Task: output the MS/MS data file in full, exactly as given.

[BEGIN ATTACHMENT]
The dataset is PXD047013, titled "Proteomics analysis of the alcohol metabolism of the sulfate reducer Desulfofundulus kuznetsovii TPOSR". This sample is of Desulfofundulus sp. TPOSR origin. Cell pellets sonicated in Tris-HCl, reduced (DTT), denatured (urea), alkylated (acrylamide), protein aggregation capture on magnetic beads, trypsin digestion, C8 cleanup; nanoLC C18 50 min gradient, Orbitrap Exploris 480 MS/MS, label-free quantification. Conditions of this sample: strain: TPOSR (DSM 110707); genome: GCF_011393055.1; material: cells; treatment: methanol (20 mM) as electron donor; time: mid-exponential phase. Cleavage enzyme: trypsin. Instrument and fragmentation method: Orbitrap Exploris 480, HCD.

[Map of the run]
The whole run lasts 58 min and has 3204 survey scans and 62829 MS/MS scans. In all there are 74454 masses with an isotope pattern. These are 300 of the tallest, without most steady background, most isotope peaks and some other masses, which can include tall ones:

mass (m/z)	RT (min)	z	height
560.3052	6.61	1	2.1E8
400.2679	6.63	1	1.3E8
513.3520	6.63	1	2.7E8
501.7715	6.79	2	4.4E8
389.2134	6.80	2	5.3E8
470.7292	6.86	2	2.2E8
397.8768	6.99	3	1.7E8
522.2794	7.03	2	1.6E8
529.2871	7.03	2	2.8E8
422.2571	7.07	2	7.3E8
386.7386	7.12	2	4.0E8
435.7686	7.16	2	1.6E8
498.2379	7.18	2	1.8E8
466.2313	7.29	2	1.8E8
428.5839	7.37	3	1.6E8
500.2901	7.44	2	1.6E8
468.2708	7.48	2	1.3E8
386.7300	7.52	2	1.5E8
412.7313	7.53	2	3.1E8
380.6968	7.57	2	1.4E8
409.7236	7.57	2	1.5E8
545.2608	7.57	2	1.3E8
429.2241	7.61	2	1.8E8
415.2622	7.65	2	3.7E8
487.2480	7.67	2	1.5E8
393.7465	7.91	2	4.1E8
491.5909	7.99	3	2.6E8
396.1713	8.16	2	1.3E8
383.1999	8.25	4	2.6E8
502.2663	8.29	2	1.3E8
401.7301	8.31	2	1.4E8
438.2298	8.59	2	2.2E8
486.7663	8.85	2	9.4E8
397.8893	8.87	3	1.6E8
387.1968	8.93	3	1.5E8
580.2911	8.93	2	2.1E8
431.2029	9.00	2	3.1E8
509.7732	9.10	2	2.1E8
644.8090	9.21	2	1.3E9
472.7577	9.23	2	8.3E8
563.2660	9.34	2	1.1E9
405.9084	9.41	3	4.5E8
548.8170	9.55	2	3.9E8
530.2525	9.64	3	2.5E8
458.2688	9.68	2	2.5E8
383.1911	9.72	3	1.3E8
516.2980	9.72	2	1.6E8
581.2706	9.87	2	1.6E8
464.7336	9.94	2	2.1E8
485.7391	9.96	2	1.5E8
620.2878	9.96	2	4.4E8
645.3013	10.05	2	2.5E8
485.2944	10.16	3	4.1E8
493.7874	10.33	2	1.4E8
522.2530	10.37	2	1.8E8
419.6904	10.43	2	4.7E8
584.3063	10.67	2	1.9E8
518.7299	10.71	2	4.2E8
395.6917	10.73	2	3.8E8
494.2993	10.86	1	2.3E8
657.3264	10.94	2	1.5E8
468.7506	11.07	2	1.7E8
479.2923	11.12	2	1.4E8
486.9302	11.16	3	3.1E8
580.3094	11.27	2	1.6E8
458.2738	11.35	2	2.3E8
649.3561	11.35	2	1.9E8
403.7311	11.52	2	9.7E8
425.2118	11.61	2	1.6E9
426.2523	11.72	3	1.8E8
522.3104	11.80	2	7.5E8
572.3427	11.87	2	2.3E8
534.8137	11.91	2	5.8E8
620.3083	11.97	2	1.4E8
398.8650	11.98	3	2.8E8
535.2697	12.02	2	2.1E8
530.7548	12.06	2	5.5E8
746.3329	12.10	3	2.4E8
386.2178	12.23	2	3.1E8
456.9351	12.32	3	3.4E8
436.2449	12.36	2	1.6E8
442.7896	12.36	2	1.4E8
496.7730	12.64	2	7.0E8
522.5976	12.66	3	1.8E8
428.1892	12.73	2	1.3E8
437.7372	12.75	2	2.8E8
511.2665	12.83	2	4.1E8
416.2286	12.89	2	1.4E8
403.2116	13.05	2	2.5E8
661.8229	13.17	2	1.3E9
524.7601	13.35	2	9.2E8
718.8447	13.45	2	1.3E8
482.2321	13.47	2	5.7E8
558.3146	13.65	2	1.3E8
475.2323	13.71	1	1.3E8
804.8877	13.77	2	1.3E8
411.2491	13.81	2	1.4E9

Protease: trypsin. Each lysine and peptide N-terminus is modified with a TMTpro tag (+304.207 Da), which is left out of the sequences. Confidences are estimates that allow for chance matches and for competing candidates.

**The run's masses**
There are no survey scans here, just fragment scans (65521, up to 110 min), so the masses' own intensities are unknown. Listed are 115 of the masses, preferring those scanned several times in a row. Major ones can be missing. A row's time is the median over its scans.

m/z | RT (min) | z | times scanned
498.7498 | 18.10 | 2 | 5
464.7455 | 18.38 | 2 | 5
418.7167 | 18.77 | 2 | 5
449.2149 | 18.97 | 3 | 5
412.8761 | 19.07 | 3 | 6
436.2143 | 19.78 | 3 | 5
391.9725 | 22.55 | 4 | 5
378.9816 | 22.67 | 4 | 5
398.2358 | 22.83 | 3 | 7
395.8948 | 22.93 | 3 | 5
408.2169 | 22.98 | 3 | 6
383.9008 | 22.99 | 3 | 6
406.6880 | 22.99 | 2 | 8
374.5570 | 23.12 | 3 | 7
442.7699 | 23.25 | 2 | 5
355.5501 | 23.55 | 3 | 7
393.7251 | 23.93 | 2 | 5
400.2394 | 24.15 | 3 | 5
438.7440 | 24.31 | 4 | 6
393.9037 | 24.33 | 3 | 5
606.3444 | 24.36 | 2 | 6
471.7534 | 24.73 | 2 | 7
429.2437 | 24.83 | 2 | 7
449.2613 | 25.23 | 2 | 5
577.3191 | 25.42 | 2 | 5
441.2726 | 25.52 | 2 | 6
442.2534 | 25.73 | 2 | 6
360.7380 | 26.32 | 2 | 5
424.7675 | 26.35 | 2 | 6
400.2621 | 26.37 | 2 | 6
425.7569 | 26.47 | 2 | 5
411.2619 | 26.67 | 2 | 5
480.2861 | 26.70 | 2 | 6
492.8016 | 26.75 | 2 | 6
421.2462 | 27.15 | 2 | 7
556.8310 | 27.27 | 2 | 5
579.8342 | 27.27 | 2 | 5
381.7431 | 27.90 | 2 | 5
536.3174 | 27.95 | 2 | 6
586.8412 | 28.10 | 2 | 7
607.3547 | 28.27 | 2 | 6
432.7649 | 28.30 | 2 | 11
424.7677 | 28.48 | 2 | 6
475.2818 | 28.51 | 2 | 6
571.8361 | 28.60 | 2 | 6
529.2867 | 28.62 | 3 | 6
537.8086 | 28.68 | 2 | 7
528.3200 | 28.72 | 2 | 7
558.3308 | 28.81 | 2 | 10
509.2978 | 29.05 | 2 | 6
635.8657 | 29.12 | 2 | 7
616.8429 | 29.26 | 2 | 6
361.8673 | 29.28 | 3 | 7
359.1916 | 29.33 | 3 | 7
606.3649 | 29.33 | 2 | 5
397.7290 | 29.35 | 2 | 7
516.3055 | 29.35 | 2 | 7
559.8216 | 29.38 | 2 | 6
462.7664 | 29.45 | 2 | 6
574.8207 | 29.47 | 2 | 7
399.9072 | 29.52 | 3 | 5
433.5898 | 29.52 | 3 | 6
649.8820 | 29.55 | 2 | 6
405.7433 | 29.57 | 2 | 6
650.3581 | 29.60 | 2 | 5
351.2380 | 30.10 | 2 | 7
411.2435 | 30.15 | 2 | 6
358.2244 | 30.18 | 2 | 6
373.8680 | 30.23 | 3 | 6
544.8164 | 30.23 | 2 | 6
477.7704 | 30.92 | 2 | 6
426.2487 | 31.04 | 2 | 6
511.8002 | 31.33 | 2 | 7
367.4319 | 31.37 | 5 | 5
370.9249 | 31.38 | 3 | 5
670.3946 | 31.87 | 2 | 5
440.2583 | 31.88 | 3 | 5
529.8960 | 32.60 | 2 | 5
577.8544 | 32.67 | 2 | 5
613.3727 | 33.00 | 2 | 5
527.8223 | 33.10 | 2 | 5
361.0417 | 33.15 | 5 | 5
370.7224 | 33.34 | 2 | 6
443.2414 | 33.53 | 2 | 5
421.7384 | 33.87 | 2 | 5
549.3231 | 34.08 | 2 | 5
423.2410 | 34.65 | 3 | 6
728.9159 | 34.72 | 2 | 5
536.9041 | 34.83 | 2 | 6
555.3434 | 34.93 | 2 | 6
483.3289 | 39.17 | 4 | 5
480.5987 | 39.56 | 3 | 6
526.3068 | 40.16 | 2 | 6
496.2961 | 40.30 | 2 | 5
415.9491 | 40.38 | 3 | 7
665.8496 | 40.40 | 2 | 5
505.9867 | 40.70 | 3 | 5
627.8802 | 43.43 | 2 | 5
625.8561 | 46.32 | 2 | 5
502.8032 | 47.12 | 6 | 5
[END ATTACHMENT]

The dataset is PXD047013, titled "Proteomics analysis of the alcohol metabolism of the sulfate reducer Desulfofundulus kuznetsovii TPOSR". This sample is of Desulfofundulus sp. TPOSR origin. Cell pellets sonicated in Tris-HCl, reduced (DTT), denatured (urea), alkylated (acrylamide), protein aggregation capture on magnetic beads, trypsin digestion, C8 cleanup; nanoLC C18 50 min gradient, Orbitrap Exploris 480 MS/MS, label-free quantification. Conditions of this sample: strain: TPOSR (DSM 110707); genome: GCF_011393055.1; material: cells; treatment: methanol (20 mM) as electron donor; time: mid-exponential phase. Cleavage enzyme: trypsin. Instrument and fragmentation method: Orbitrap Exploris 480, HCD.

[Map of the run]
The whole run lasts 58 min and has 3204 survey scans and 62829 MS/MS scans. In all there are 74454 masses with an isotope pattern. These are 300 of the tallest, without most steady background, most isotope peaks and some other masses, which can include tall ones:

mass (m/z)	RT (min)	z	height
560.3052	6.61	1	2.1E8
400.2679	6.63	1	1.3E8
513.3520	6.63	1	2.7E8
501.7715	6.79	2	4.4E8
389.2134	6.80	2	5.3E8
470.7292	6.86	2	2.2E8
397.8768	6.99	3	1.7E8
522.2794	7.03	2	1.6E8
529.2871	7.03	2	2.8E8
422.2571	7.07	2	7.3E8
386.7386	7.12	2	4.0E8
435.7686	7.16	2	1.6E8
498.2379	7.18	2	1.8E8
466.2313	7.29	2	1.8E8
428.5839	7.37	3	1.6E8
500.2901	7.44	2	1.6E8
468.2708	7.48	2	1.3E8
386.7300	7.52	2	1.5E8
412.7313	7.53	2	3.1E8
380.6968	7.57	2	1.4E8
409.7236	7.57	2	1.5E8
545.2608	7.57	2	1.3E8
429.2241	7.61	2	1.8E8
415.2622	7.65	2	3.7E8
487.2480	7.67	2	1.5E8
393.7465	7.91	2	4.1E8
491.5909	7.99	3	2.6E8
396.1713	8.16	2	1.3E8
383.1999	8.25	4	2.6E8
502.2663	8.29	2	1.3E8
401.7301	8.31	2	1.4E8
438.2298	8.59	2	2.2E8
486.7663	8.85	2	9.4E8
397.8893	8.87	3	1.6E8
387.1968	8.93	3	1.5E8
580.2911	8.93	2	2.1E8
431.2029	9.00	2	3.1E8
509.7732	9.10	2	2.1E8
644.8090	9.21	2	1.3E9
472.7577	9.23	2	8.3E8
563.2660	9.34	2	1.1E9
405.9084	9.41	3	4.5E8
548.8170	9.55	2	3.9E8
530.2525	9.64	3	2.5E8
458.2688	9.68	2	2.5E8
383.1911	9.72	3	1.3E8
516.2980	9.72	2	1.6E8
581.2706	9.87	2	1.6E8
464.7336	9.94	2	2.1E8
485.7391	9.96	2	1.5E8
620.2878	9.96	2	4.4E8
645.3013	10.05	2	2.5E8
485.2944	10.16	3	4.1E8
493.7874	10.33	2	1.4E8
522.2530	10.37	2	1.8E8
419.6904	10.43	2	4.7E8
584.3063	10.67	2	1.9E8
518.7299	10.71	2	4.2E8
395.6917	10.73	2	3.8E8
494.2993	10.86	1	2.3E8
657.3264	10.94	2	1.5E8
468.7506	11.07	2	1.7E8
479.2923	11.12	2	1.4E8
486.9302	11.16	3	3.1E8
580.3094	11.27	2	1.6E8
458.2738	11.35	2	2.3E8
649.3561	11.35	2	1.9E8
403.7311	11.52	2	9.7E8
425.2118	11.61	2	1.6E9
426.2523	11.72	3	1.8E8
522.3104	11.80	2	7.5E8
572.3427	11.87	2	2.3E8
534.8137	11.91	2	5.8E8
620.3083	11.97	2	1.4E8
398.8650	11.98	3	2.8E8
535.2697	12.02	2	2.1E8
530.7548	12.06	2	5.5E8
746.3329	12.10	3	2.4E8
386.2178	12.23	2	3.1E8
456.9351	12.32	3	3.4E8
436.2449	12.36	2	1.6E8
442.7896	12.36	2	1.4E8
496.7730	12.64	2	7.0E8
522.5976	12.66	3	1.8E8
428.1892	12.73	2	1.3E8
437.7372	12.75	2	2.8E8
511.2665	12.83	2	4.1E8
416.2286	12.89	2	1.4E8
403.2116	13.05	2	2.5E8
661.8229	13.17	2	1.3E9
524.7601	13.35	2	9.2E8
718.8447	13.45	2	1.3E8
482.2321	13.47	2	5.7E8
558.3146	13.65	2	1.3E8
475.2323	13.71	1	1.3E8
804.8877	13.77	2	1.3E8
411.2491	13.81	2	1.4E9

Protease: trypsin. Each lysine and peptide N-terminus is modified with a TMTpro tag (+304.207 Da), which is left out of the sequences. Confidences are estimates that allow for chance matches and for competing candidates.

**The run's masses**
There are no survey scans here, just fragment scans (65521, up to 110 min), so the masses' own intensities are unknown. Listed are 115 of the masses, preferring those scanned several times in a row. Major ones can be missing. A row's time is the median over its scans.

m/z | RT (min) | z | times scanned
498.7498 | 18.10 | 2 | 5
464.7455 | 18.38 | 2 | 5
418.7167 | 18.77 | 2 | 5
449.2149 | 18.97 | 3 | 5
412.8761 | 19.07 | 3 | 6
436.2143 | 19.78 | 3 | 5
391.9725 | 22.55 | 4 | 5
378.9816 | 22.67 | 4 | 5
398.2358 | 22.83 | 3 | 7
395.8948 | 22.93 | 3 | 5
408.2169 | 22.98 | 3 | 6
383.9008 | 22.99 | 3 | 6
406.6880 | 22.99 | 2 | 8
374.5570 | 23.12 | 3 | 7
442.7699 | 23.25 | 2 | 5
355.5501 | 23.55 | 3 | 7
393.7251 | 23.93 | 2 | 5
400.2394 | 24.15 | 3 | 5
438.7440 | 24.31 | 4 | 6
393.9037 | 24.33 | 3 | 5
606.3444 | 24.36 | 2 | 6
471.7534 | 24.73 | 2 | 7
429.2437 | 24.83 | 2 | 7
449.2613 | 25.23 | 2 | 5
577.3191 | 25.42 | 2 | 5
441.2726 | 25.52 | 2 | 6
442.2534 | 25.73 | 2 | 6
360.7380 | 26.32 | 2 | 5
424.7675 | 26.35 | 2 | 6
400.2621 | 26.37 | 2 | 6
425.7569 | 26.47 | 2 | 5
411.2619 | 26.67 | 2 | 5
480.2861 | 26.70 | 2 | 6
492.8016 | 26.75 | 2 | 6
421.2462 | 27.15 | 2 | 7
556.8310 | 27.27 | 2 | 5
579.8342 | 27.27 | 2 | 5
381.7431 | 27.90 | 2 | 5
536.3174 | 27.95 | 2 | 6
586.8412 | 28.10 | 2 | 7
607.3547 | 28.27 | 2 | 6
432.7649 | 28.30 | 2 | 11
424.7677 | 28.48 | 2 | 6
475.2818 | 28.51 | 2 | 6
571.8361 | 28.60 | 2 | 6
529.2867 | 28.62 | 3 | 6
537.8086 | 28.68 | 2 | 7
528.3200 | 28.72 | 2 | 7
558.3308 | 28.81 | 2 | 10
509.2978 | 29.05 | 2 | 6
635.8657 | 29.12 | 2 | 7
616.8429 | 29.26 | 2 | 6
361.8673 | 29.28 | 3 | 7
359.1916 | 29.33 | 3 | 7
606.3649 | 29.33 | 2 | 5
397.7290 | 29.35 | 2 | 7
516.3055 | 29.35 | 2 | 7
559.8216 | 29.38 | 2 | 6
462.7664 | 29.45 | 2 | 6
574.8207 | 29.47 | 2 | 7
399.9072 | 29.52 | 3 | 5
433.5898 | 29.52 | 3 | 6
649.8820 | 29.55 | 2 | 6
405.7433 | 29.57 | 2 | 6
650.3581 | 29.60 | 2 | 5
351.2380 | 30.10 | 2 | 7
411.2435 | 30.15 | 2 | 6
358.2244 | 30.18 | 2 | 6
373.8680 | 30.23 | 3 | 6
544.8164 | 30.23 | 2 | 6
477.7704 | 30.92 | 2 | 6
426.2487 | 31.04 | 2 | 6
511.8002 | 31.33 | 2 | 7
367.4319 | 31.37 | 5 | 5
370.9249 | 31.38 | 3 | 5
670.3946 | 31.87 | 2 | 5
440.2583 | 31.88 | 3 | 5
529.8960 | 32.60 | 2 | 5
577.8544 | 32.67 | 2 | 5
613.3727 | 33.00 | 2 | 5
527.8223 | 33.10 | 2 | 5
361.0417 | 33.15 | 5 | 5
370.7224 | 33.34 | 2 | 6
443.2414 | 33.53 | 2 | 5
421.7384 | 33.87 | 2 | 5
549.3231 | 34.08 | 2 | 5
423.2410 | 34.65 | 3 | 6
728.9159 | 34.72 | 2 | 5
536.9041 | 34.83 | 2 | 6
555.3434 | 34.93 | 2 | 6
483.3289 | 39.17 | 4 | 5
480.5987 | 39.56 | 3 | 6
526.3068 | 40.16 | 2 | 6
496.2961 | 40.30 | 2 | 5
415.9491 | 40.38 | 3 | 7
665.8496 | 40.40 | 2 | 5
505.9867 | 40.70 | 3 | 5
627.8802 | 43.43 | 2 | 5
625.8561 | 46.32 | 2 | 5
502.8032 | 47.12 | 6 | 5